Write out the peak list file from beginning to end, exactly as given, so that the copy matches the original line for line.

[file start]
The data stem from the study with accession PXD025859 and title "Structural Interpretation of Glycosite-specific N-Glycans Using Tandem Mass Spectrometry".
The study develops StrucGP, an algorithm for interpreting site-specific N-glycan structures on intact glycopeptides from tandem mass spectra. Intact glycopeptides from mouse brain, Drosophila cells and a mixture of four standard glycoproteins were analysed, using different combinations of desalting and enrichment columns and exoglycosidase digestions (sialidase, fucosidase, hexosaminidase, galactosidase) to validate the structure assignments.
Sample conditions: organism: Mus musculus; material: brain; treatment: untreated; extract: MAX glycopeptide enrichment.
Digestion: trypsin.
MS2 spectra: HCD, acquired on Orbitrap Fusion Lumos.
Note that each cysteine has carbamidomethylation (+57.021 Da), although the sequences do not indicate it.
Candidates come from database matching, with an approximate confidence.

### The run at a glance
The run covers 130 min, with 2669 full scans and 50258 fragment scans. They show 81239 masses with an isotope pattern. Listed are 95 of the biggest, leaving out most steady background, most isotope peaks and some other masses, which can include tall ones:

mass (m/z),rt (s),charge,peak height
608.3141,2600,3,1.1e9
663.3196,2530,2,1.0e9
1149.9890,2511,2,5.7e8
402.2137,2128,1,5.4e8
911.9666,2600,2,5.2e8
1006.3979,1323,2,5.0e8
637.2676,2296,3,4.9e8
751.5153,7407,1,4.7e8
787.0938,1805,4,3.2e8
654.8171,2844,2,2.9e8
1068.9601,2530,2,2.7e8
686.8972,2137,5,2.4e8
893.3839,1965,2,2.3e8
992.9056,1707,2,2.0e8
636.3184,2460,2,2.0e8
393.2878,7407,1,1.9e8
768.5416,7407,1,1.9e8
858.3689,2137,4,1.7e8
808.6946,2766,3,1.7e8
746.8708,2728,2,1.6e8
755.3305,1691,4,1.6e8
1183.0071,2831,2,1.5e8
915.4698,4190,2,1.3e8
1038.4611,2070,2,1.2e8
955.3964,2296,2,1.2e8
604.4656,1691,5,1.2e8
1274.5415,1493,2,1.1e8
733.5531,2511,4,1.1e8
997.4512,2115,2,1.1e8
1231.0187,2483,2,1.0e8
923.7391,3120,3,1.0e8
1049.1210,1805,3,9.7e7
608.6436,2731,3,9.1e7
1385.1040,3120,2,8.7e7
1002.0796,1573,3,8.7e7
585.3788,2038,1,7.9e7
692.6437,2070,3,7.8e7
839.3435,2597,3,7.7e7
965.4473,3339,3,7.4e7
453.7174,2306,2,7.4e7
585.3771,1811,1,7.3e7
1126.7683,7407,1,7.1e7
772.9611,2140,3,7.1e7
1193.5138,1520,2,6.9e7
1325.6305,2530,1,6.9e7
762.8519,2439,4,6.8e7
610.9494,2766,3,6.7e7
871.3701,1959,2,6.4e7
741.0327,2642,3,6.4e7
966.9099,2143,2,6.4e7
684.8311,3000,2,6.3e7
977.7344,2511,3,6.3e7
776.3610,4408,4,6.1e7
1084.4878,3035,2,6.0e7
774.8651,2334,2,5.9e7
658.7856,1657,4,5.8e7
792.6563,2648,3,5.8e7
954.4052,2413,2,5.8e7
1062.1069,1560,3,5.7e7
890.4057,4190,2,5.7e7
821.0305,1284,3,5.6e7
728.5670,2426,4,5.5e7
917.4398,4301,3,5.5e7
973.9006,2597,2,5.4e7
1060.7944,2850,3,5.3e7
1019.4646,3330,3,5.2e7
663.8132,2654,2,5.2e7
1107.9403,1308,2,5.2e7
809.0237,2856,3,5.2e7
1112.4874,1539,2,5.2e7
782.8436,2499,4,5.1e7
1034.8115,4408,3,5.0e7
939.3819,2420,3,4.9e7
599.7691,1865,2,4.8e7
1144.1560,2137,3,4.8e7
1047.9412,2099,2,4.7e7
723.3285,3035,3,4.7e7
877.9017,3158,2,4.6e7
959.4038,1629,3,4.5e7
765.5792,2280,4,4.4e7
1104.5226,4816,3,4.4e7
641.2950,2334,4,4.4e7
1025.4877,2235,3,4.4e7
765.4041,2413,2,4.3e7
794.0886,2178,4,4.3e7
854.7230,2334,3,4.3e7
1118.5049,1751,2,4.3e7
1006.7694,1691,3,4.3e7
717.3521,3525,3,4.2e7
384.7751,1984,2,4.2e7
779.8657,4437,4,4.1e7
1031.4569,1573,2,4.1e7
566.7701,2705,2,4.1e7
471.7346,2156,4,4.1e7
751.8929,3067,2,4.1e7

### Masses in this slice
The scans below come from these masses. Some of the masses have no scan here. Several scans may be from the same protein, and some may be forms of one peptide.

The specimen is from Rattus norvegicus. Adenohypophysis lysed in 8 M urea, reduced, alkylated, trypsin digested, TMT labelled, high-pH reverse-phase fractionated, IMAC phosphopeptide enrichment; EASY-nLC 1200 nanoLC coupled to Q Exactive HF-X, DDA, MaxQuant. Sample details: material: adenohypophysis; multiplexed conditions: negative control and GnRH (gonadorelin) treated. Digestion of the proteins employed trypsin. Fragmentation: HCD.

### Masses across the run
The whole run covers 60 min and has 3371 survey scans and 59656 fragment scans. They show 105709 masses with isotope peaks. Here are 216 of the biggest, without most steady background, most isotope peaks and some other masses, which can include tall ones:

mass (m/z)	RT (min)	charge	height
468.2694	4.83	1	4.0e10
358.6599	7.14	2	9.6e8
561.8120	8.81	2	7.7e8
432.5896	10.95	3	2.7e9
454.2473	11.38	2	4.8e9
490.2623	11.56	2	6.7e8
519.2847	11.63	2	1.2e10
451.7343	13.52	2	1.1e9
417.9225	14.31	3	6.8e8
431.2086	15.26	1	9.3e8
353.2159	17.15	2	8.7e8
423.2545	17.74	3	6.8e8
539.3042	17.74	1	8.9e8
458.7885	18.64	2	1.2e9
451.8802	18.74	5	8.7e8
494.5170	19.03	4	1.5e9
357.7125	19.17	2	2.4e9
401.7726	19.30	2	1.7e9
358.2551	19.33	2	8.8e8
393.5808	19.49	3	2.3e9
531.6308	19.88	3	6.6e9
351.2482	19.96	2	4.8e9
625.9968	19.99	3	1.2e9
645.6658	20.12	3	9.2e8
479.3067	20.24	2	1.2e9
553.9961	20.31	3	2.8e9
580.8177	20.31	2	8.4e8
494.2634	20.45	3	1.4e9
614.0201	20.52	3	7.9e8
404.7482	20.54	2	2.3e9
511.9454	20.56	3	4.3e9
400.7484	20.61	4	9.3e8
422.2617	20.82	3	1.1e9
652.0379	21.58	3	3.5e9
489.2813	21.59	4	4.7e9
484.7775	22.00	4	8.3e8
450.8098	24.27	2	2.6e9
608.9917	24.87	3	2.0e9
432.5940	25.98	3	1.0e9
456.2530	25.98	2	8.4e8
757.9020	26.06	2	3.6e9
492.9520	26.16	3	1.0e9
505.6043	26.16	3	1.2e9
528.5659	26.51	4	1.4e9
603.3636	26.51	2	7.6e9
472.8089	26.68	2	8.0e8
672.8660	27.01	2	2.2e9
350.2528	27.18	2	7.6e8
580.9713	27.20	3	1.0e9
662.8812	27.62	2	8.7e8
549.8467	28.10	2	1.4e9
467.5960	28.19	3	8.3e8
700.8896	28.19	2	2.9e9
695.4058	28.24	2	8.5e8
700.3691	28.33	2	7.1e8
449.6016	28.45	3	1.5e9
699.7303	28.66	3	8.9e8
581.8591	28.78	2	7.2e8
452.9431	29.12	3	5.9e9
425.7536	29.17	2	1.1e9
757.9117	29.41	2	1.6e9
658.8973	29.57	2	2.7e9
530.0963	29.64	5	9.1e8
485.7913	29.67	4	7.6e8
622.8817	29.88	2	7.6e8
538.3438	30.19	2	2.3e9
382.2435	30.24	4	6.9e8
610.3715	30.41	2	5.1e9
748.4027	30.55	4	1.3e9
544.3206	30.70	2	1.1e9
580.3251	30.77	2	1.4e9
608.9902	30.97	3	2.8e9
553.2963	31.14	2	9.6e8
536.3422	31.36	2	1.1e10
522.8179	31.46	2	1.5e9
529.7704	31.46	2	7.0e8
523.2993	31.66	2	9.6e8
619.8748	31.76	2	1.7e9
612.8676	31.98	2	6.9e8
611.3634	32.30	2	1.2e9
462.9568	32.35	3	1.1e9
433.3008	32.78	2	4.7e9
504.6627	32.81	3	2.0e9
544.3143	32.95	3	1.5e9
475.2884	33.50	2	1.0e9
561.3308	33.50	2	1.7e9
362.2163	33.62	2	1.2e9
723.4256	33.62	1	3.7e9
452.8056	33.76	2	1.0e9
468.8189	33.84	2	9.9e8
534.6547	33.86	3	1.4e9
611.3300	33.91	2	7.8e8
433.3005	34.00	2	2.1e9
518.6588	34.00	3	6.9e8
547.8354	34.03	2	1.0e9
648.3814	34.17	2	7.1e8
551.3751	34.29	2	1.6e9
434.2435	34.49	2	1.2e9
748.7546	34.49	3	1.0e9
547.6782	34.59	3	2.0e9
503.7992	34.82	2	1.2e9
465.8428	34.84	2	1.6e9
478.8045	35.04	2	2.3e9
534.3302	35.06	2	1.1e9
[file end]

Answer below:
The data stem from the study with accession PXD025859 and title "Structural Interpretation of Glycosite-specific N-Glycans Using Tandem Mass Spectrometry".
The study develops StrucGP, an algorithm for interpreting site-specific N-glycan structures on intact glycopeptides from tandem mass spectra. Intact glycopeptides from mouse brain, Drosophila cells and a mixture of four standard glycoproteins were analysed, using different combinations of desalting and enrichment columns and exoglycosidase digestions (sialidase, fucosidase, hexosaminidase, galactosidase) to validate the structure assignments.
Sample conditions: organism: Mus musculus; material: brain; treatment: untreated; extract: MAX glycopeptide enrichment.
Digestion: trypsin.
MS2 spectra: HCD, acquired on Orbitrap Fusion Lumos.
Note that each cysteine has carbamidomethylation (+57.021 Da), although the sequences do not indicate it.
Candidates come from database matching, with an approximate confidence.

### The run at a glance
The run covers 130 min, with 2669 full scans and 50258 fragment scans. They show 81239 masses with an isotope pattern. Listed are 95 of the biggest, leaving out most steady background, most isotope peaks and some other masses, which can include tall ones:

mass (m/z),rt (s),charge,peak height
608.3141,2600,3,1.1e9
663.3196,2530,2,1.0e9
1149.9890,2511,2,5.7e8
402.2137,2128,1,5.4e8
911.9666,2600,2,5.2e8
1006.3979,1323,2,5.0e8
637.2676,2296,3,4.9e8
751.5153,7407,1,4.7e8
787.0938,1805,4,3.2e8
654.8171,2844,2,2.9e8
1068.9601,2530,2,2.7e8
686.8972,2137,5,2.4e8
893.3839,1965,2,2.3e8
992.9056,1707,2,2.0e8
636.3184,2460,2,2.0e8
393.2878,7407,1,1.9e8
768.5416,7407,1,1.9e8
858.3689,2137,4,1.7e8
808.6946,2766,3,1.7e8
746.8708,2728,2,1.6e8
755.3305,1691,4,1.6e8
1183.0071,2831,2,1.5e8
915.4698,4190,2,1.3e8
1038.4611,2070,2,1.2e8
955.3964,2296,2,1.2e8
604.4656,1691,5,1.2e8
1274.5415,1493,2,1.1e8
733.5531,2511,4,1.1e8
997.4512,2115,2,1.1e8
1231.0187,2483,2,1.0e8
923.7391,3120,3,1.0e8
1049.1210,1805,3,9.7e7
608.6436,2731,3,9.1e7
1385.1040,3120,2,8.7e7
1002.0796,1573,3,8.7e7
585.3788,2038,1,7.9e7
692.6437,2070,3,7.8e7
839.3435,2597,3,7.7e7
965.4473,3339,3,7.4e7
453.7174,2306,2,7.4e7
585.3771,1811,1,7.3e7
1126.7683,7407,1,7.1e7
772.9611,2140,3,7.1e7
1193.5138,1520,2,6.9e7
1325.6305,2530,1,6.9e7
762.8519,2439,4,6.8e7
610.9494,2766,3,6.7e7
871.3701,1959,2,6.4e7
741.0327,2642,3,6.4e7
966.9099,2143,2,6.4e7
684.8311,3000,2,6.3e7
977.7344,2511,3,6.3e7
776.3610,4408,4,6.1e7
1084.4878,3035,2,6.0e7
774.8651,2334,2,5.9e7
658.7856,1657,4,5.8e7
792.6563,2648,3,5.8e7
954.4052,2413,2,5.8e7
1062.1069,1560,3,5.7e7
890.4057,4190,2,5.7e7
821.0305,1284,3,5.6e7
728.5670,2426,4,5.5e7
917.4398,4301,3,5.5e7
973.9006,2597,2,5.4e7
1060.7944,2850,3,5.3e7
1019.4646,3330,3,5.2e7
663.8132,2654,2,5.2e7
1107.9403,1308,2,5.2e7
809.0237,2856,3,5.2e7
1112.4874,1539,2,5.2e7
782.8436,2499,4,5.1e7
1034.8115,4408,3,5.0e7
939.3819,2420,3,4.9e7
599.7691,1865,2,4.8e7
1144.1560,2137,3,4.8e7
1047.9412,2099,2,4.7e7
723.3285,3035,3,4.7e7
877.9017,3158,2,4.6e7
959.4038,1629,3,4.5e7
765.5792,2280,4,4.4e7
1104.5226,4816,3,4.4e7
641.2950,2334,4,4.4e7
1025.4877,2235,3,4.4e7
765.4041,2413,2,4.3e7
794.0886,2178,4,4.3e7
854.7230,2334,3,4.3e7
1118.5049,1751,2,4.3e7
1006.7694,1691,3,4.3e7
717.3521,3525,3,4.2e7
384.7751,1984,2,4.2e7
779.8657,4437,4,4.1e7
1031.4569,1573,2,4.1e7
566.7701,2705,2,4.1e7
471.7346,2156,4,4.1e7
751.8929,3067,2,4.1e7

### Masses in this slice
The scans below come from these masses. Some of the masses have no scan here. Several scans may be from the same protein, and some may be forms of one peptide.

The specimen is from Rattus norvegicus. Adenohypophysis lysed in 8 M urea, reduced, alkylated, trypsin digested, TMT labelled, high-pH reverse-phase fractionated, IMAC phosphopeptide enrichment; EASY-nLC 1200 nanoLC coupled to Q Exactive HF-X, DDA, MaxQuant. Sample details: material: adenohypophysis; multiplexed conditions: negative control and GnRH (gonadorelin) treated. Digestion of the proteins employed trypsin. Fragmentation: HCD.

### Masses across the run
The whole run covers 60 min and has 3371 survey scans and 59656 fragment scans. They show 105709 masses with isotope peaks. Here are 216 of the biggest, without most steady background, most isotope peaks and some other masses, which can include tall ones:

mass (m/z)	RT (min)	charge	height
468.2694	4.83	1	4.0e10
358.6599	7.14	2	9.6e8
561.8120	8.81	2	7.7e8
432.5896	10.95	3	2.7e9
454.2473	11.38	2	4.8e9
490.2623	11.56	2	6.7e8
519.2847	11.63	2	1.2e10
451.7343	13.52	2	1.1e9
417.9225	14.31	3	6.8e8
431.2086	15.26	1	9.3e8
353.2159	17.15	2	8.7e8
423.2545	17.74	3	6.8e8
539.3042	17.74	1	8.9e8
458.7885	18.64	2	1.2e9
451.8802	18.74	5	8.7e8
494.5170	19.03	4	1.5e9
357.7125	19.17	2	2.4e9
401.7726	19.30	2	1.7e9
358.2551	19.33	2	8.8e8
393.5808	19.49	3	2.3e9
531.6308	19.88	3	6.6e9
351.2482	19.96	2	4.8e9
625.9968	19.99	3	1.2e9
645.6658	20.12	3	9.2e8
479.3067	20.24	2	1.2e9
553.9961	20.31	3	2.8e9
580.8177	20.31	2	8.4e8
494.2634	20.45	3	1.4e9
614.0201	20.52	3	7.9e8
404.7482	20.54	2	2.3e9
511.9454	20.56	3	4.3e9
400.7484	20.61	4	9.3e8
422.2617	20.82	3	1.1e9
652.0379	21.58	3	3.5e9
489.2813	21.59	4	4.7e9
484.7775	22.00	4	8.3e8
450.8098	24.27	2	2.6e9
608.9917	24.87	3	2.0e9
432.5940	25.98	3	1.0e9
456.2530	25.98	2	8.4e8
757.9020	26.06	2	3.6e9
492.9520	26.16	3	1.0e9
505.6043	26.16	3	1.2e9
528.5659	26.51	4	1.4e9
603.3636	26.51	2	7.6e9
472.8089	26.68	2	8.0e8
672.8660	27.01	2	2.2e9
350.2528	27.18	2	7.6e8
580.9713	27.20	3	1.0e9
662.8812	27.62	2	8.7e8
549.8467	28.10	2	1.4e9
467.5960	28.19	3	8.3e8
700.8896	28.19	2	2.9e9
695.4058	28.24	2	8.5e8
700.3691	28.33	2	7.1e8
449.6016	28.45	3	1.5e9
699.7303	28.66	3	8.9e8
581.8591	28.78	2	7.2e8
452.9431	29.12	3	5.9e9
425.7536	29.17	2	1.1e9
757.9117	29.41	2	1.6e9
658.8973	29.57	2	2.7e9
530.0963	29.64	5	9.1e8
485.7913	29.67	4	7.6e8
622.8817	29.88	2	7.6e8
538.3438	30.19	2	2.3e9
382.2435	30.24	4	6.9e8
610.3715	30.41	2	5.1e9
748.4027	30.55	4	1.3e9
544.3206	30.70	2	1.1e9
580.3251	30.77	2	1.4e9
608.9902	30.97	3	2.8e9
553.2963	31.14	2	9.6e8
536.3422	31.36	2	1.1e10
522.8179	31.46	2	1.5e9
529.7704	31.46	2	7.0e8
523.2993	31.66	2	9.6e8
619.8748	31.76	2	1.7e9
612.8676	31.98	2	6.9e8
611.3634	32.30	2	1.2e9
462.9568	32.35	3	1.1e9
433.3008	32.78	2	4.7e9
504.6627	32.81	3	2.0e9
544.3143	32.95	3	1.5e9
475.2884	33.50	2	1.0e9
561.3308	33.50	2	1.7e9
362.2163	33.62	2	1.2e9
723.4256	33.62	1	3.7e9
452.8056	33.76	2	1.0e9
468.8189	33.84	2	9.9e8
534.6547	33.86	3	1.4e9
611.3300	33.91	2	7.8e8
433.3005	34.00	2	2.1e9
518.6588	34.00	3	6.9e8
547.8354	34.03	2	1.0e9
648.3814	34.17	2	7.1e8
551.3751	34.29	2	1.6e9
434.2435	34.49	2	1.2e9
748.7546	34.49	3	1.0e9
547.6782	34.59	3	2.0e9
503.7992	34.82	2	1.2e9
465.8428	34.84	2	1.6e9
478.8045	35.04	2	2.3e9
534.3302	35.06	2	1.1e9